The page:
There are several components involved when boosting your website's overall SEO efforts. However, one often overlooked aspect is the filenames of your images. Keep reading to learn how to integrate this SEO tip with your website and digital content.
If you own a business, whether that be a start-up, small- to mid-size brand, or are the owner of a franchise system, you likely already know how valuable search engine optimization (SEO) is when it comes to website content. And while there is an extensive list of attributes connected to SEO, such as page speed, adding keywords, and more, there are some lesser-known steps you can take, one of which you can utilize before you hit ‘publish’ – optimizing your image filenames.
Images can help amplify your web content and can be a great tool to use to help articulate your message. But how you are uploading those images is important. For example, if you have an image that you want to add to your blog or webpage and its filename is an alphabet-length amount of letters, you might think that it is not a big deal seeing as how no one will see it, but that is not entirely true – Google sees it.
When Google crawls your website, it also crawls your images. So, while you might be taking steps to increase your ranking on the search platform, if you do not consider your images, you are not helping Google “understand” the content on your page to the greatest extent.
What should you do? When you save an image, change the filename to something more descriptive. Remember, this step is entirely different from adding ALT text to an image for accessibility purposes. Changing the filename of an image means you are telling Google what that image is about, and it should tie into the content that the image is alongside. You are not necessarily describing the image but giving it a title of what it is.
For instance, if you sell shoes on your website, you will likely have many images of different types of shoes. Rather than saving your images with filenames of different variations of the word “shoes,” you can save them as “open-toe-sandals.jpg” or “ballet-flats.png.” Or, let’s say your website’s blog includes stats and figures. Rather than saving an image as “chart.jpg,” for example, you could add the chart’s title or what that chart illustrates, such as “2022-population-by-province.jpg.”
According to Google, adding more context to an image can lead to higher-quality traffic. They mention that the URL structure and the filename of an image are important, as that is how the platform understands the image, and it impacts how Google recommends your webpage to someone searching. They also note that the webpage image should appear near the copy that discusses whatever that image illustrates. Google wants to see that the image is relevant on the page, and having it near the copy with a descriptive filename that corresponds with it can be beneficial to your website.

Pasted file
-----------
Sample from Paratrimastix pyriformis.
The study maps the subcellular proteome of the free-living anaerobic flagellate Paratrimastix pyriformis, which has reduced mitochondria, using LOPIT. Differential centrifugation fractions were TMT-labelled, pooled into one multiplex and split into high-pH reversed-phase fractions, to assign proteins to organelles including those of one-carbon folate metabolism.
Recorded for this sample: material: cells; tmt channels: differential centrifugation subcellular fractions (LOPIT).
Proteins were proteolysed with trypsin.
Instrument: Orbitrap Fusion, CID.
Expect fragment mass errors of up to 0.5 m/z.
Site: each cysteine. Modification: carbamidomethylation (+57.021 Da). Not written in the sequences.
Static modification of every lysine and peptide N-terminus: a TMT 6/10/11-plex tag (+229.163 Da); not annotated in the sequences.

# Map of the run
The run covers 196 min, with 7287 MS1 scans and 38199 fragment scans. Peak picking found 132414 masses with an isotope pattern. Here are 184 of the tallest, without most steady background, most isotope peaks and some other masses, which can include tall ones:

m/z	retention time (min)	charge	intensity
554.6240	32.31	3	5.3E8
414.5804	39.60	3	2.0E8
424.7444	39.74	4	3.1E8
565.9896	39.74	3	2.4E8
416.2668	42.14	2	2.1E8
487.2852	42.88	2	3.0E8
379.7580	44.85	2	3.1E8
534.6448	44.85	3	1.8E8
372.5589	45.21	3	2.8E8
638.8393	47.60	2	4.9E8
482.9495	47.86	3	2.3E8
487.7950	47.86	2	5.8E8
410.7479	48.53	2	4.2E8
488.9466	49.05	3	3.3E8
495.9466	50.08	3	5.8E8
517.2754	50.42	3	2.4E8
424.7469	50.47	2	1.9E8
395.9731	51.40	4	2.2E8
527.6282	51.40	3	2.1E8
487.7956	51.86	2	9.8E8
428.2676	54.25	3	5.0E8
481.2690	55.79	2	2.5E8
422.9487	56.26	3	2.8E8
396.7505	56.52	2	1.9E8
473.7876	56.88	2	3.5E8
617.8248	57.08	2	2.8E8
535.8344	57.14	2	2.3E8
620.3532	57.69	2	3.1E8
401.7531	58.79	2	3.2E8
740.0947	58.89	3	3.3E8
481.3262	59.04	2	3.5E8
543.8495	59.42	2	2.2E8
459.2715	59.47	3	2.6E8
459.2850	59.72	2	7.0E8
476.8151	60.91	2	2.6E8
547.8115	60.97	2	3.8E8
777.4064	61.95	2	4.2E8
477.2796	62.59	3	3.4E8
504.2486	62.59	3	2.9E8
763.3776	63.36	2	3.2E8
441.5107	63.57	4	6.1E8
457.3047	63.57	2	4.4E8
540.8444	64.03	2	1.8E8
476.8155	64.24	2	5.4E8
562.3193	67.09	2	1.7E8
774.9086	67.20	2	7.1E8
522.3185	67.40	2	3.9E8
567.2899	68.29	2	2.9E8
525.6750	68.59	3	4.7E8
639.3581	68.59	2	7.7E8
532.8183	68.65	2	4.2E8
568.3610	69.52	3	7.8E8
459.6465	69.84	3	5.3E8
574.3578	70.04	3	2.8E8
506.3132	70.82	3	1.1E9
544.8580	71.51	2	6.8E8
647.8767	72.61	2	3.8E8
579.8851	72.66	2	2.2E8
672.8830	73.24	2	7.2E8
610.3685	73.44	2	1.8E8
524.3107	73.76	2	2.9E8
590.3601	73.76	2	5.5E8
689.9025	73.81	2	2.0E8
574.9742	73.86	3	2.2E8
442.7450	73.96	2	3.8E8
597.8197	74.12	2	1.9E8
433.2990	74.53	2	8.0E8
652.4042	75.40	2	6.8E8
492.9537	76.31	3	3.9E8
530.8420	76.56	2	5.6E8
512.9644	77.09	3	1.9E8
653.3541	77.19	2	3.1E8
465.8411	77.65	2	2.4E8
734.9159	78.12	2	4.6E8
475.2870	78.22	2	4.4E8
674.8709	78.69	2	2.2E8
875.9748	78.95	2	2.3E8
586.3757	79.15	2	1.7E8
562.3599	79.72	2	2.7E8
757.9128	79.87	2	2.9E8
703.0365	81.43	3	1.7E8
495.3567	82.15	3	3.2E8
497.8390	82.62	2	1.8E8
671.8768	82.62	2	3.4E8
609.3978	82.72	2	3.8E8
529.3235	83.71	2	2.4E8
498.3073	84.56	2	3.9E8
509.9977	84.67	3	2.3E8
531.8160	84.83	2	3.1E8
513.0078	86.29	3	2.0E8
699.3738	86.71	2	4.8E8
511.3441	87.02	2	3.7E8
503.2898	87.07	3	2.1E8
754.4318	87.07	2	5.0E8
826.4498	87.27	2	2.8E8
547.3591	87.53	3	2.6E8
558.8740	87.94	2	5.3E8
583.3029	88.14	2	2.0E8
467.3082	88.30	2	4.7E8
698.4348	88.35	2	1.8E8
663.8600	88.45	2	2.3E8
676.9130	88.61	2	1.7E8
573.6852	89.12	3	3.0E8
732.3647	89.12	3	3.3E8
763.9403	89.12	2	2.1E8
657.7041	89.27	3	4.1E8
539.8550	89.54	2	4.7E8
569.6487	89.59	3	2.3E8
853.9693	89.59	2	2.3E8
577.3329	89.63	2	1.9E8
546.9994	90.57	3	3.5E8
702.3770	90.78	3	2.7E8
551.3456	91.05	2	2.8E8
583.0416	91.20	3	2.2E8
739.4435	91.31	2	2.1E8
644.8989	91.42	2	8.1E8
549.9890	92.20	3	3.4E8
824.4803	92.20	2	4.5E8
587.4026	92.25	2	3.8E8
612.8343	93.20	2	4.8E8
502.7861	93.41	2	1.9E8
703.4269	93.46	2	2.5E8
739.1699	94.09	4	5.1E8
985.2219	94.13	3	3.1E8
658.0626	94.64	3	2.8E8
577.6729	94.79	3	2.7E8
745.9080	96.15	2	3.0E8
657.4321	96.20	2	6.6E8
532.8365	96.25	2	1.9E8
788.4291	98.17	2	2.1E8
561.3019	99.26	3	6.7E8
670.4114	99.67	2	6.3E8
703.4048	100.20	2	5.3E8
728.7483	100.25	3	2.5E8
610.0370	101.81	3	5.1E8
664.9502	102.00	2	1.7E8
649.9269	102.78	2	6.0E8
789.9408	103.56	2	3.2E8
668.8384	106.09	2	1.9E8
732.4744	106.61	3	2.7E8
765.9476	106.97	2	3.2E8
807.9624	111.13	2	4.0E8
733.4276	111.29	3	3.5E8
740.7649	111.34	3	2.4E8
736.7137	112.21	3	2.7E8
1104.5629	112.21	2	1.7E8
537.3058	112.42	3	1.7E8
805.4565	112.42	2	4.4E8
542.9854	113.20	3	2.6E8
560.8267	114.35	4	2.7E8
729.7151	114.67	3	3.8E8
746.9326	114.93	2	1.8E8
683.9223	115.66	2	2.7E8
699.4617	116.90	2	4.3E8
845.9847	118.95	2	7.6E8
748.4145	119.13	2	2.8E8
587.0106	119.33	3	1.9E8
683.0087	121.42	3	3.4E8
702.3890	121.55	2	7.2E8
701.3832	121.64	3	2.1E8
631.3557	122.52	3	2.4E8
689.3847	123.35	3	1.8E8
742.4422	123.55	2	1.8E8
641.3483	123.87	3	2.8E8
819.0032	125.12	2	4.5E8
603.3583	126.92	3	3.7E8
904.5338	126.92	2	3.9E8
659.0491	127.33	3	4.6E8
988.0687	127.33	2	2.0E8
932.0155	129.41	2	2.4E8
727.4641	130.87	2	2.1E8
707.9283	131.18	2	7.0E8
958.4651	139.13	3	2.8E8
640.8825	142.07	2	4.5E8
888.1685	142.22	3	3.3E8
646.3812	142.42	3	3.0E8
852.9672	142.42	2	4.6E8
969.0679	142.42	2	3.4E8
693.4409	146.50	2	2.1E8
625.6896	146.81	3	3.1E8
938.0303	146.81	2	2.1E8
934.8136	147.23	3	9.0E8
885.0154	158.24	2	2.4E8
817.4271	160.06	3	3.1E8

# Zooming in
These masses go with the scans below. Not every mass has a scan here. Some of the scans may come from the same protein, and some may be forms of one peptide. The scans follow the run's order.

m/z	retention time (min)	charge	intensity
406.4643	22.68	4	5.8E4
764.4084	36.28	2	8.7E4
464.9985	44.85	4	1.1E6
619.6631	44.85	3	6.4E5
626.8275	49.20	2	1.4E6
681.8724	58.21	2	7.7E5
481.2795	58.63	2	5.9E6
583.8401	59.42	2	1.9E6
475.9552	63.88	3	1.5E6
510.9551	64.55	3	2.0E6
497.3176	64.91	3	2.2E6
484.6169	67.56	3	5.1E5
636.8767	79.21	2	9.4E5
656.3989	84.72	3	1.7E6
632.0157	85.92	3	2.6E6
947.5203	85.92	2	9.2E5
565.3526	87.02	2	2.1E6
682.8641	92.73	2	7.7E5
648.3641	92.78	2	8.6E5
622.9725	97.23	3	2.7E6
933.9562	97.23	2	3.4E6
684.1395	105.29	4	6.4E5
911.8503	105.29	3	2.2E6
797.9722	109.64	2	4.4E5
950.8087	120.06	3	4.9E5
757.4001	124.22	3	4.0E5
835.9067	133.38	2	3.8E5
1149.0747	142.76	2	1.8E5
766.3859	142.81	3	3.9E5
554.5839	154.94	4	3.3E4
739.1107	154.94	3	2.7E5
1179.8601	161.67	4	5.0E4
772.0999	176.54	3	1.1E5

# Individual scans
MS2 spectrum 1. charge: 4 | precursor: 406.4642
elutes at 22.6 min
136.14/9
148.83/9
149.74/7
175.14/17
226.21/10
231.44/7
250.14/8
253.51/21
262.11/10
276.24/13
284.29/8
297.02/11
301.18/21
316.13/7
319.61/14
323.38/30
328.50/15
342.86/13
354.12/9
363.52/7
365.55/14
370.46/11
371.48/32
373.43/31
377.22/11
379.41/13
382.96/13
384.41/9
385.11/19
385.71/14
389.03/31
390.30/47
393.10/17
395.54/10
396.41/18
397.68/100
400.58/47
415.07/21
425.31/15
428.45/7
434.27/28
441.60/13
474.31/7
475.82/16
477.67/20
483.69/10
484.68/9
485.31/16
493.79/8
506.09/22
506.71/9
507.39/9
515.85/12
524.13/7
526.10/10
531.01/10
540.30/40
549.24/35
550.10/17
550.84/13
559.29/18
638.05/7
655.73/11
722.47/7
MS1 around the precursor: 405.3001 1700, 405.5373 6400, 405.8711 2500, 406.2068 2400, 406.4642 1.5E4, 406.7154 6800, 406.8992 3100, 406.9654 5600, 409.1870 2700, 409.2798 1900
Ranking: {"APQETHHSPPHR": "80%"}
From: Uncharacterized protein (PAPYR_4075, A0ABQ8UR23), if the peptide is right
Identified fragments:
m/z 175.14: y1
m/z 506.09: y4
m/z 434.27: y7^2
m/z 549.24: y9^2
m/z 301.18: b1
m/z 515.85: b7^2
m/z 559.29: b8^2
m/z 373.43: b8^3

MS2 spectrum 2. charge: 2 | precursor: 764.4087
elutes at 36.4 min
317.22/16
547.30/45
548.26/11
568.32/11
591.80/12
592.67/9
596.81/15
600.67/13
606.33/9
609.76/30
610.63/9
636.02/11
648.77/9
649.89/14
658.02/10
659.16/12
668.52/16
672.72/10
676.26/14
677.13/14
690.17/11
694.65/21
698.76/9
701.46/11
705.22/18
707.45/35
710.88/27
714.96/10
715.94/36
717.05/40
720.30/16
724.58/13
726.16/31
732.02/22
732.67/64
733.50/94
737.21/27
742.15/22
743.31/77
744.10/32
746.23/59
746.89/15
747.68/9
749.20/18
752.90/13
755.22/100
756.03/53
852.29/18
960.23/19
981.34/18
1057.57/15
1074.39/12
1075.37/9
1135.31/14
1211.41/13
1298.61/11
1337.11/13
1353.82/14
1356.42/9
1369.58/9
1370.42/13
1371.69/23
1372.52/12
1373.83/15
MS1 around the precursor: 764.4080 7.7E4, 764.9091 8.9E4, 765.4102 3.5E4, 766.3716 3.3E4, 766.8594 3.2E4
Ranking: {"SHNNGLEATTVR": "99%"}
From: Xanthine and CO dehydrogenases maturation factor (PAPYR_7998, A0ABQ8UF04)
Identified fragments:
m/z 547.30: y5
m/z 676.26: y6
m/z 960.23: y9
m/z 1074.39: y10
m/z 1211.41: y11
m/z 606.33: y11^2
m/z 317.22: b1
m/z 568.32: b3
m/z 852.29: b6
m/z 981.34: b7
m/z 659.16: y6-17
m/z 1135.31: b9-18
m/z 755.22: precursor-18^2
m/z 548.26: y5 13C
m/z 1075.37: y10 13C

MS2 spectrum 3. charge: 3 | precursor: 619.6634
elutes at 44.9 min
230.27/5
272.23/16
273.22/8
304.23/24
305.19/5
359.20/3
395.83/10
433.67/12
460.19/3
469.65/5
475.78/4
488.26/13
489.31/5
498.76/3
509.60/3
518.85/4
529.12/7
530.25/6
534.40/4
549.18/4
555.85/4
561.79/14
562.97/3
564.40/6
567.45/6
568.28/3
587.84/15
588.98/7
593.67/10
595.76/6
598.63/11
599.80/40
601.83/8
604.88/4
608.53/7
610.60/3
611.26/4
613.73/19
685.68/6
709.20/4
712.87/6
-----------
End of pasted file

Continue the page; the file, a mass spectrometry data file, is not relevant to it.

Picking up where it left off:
Google cannot tell what an image is by itself. Instead, it reads it through its filename. Therefore, ensure that you save your image with a filename that makes sense and is relevant.
Should you go into the back end of your website and swap all of your images to new filenames? Not necessarily. Since Google has already crawled your webpage (copy and images), whether on a blog post or a page of your website, for example, changing the filename of an image now tells Google that this is a new piece of content to crawl and index (which can take time). This “refresh” is not going to lead to many benefits. In other words, changing images after the fact with optimized filenames will likely not be worth your time. However, now that you know this information, you can upload better image filenames moving forward.
Avoid Keyword Stuffing
It is worth noting when we discuss adding descriptive filenames the concept of keyword stuffing. Since Google crawls images, some might think this is a good chance to add more relevant keywords to the image to boost SEO. We recommend not doing this – at least to a certain extent.
Based on Google’s guidelines, you need to avoid keyword stuffing to have your website indexed in their search and not flagged as spam. If you don’t know, keyword stuffing refers to adding a significant number of keywords within a piece of content to increase the likelihood that Google will rank it higher on its results page. One issue with doing so is that it makes the content seem unnatural or difficult to understand.
While you should insert keywords in your image filenames, it is important to ensure they are relevant and make sense in accordance with the image itself. To avoid keyword stuffing, limit your keywords. For example, an image filename should not repeat the same keyword, as it can appear as spam and will likely not make sense when describing the image. Additionally, if you upload three images to a blog post and change the filenames to include the exact keywords in each image, it can lead to keyword stuffing. To avoid this, use a keyword within one image and associated keywords in the other images.
Image Filename Quick Tips
- When creating an image filename, be sure to hyphenate between each word, making it easier on Google’s end.
- Keep the filename to a minimum – around five or six words (or less) is ideal.
- Avoid irrelevant keywords at all costs – you want to describe the image accurately.
- Leave the image type (i.e., JPEG, PNG, etc.) in the filename and ensure it correctly corresponds to the image. For example, an image with .jpg should not change to .png.
- Do not add any special characters (i.e., underscores, apostrophes, exclamations, etc.) other than hyphens (refer to the first point).
- An optimized filename is not equivalent to adding ALT text – ensure you add descriptive text for both.
This simple yet effective step of optimizing your images’ filenames can help increase your SEO efforts for your web content and help get it in front of your target audience.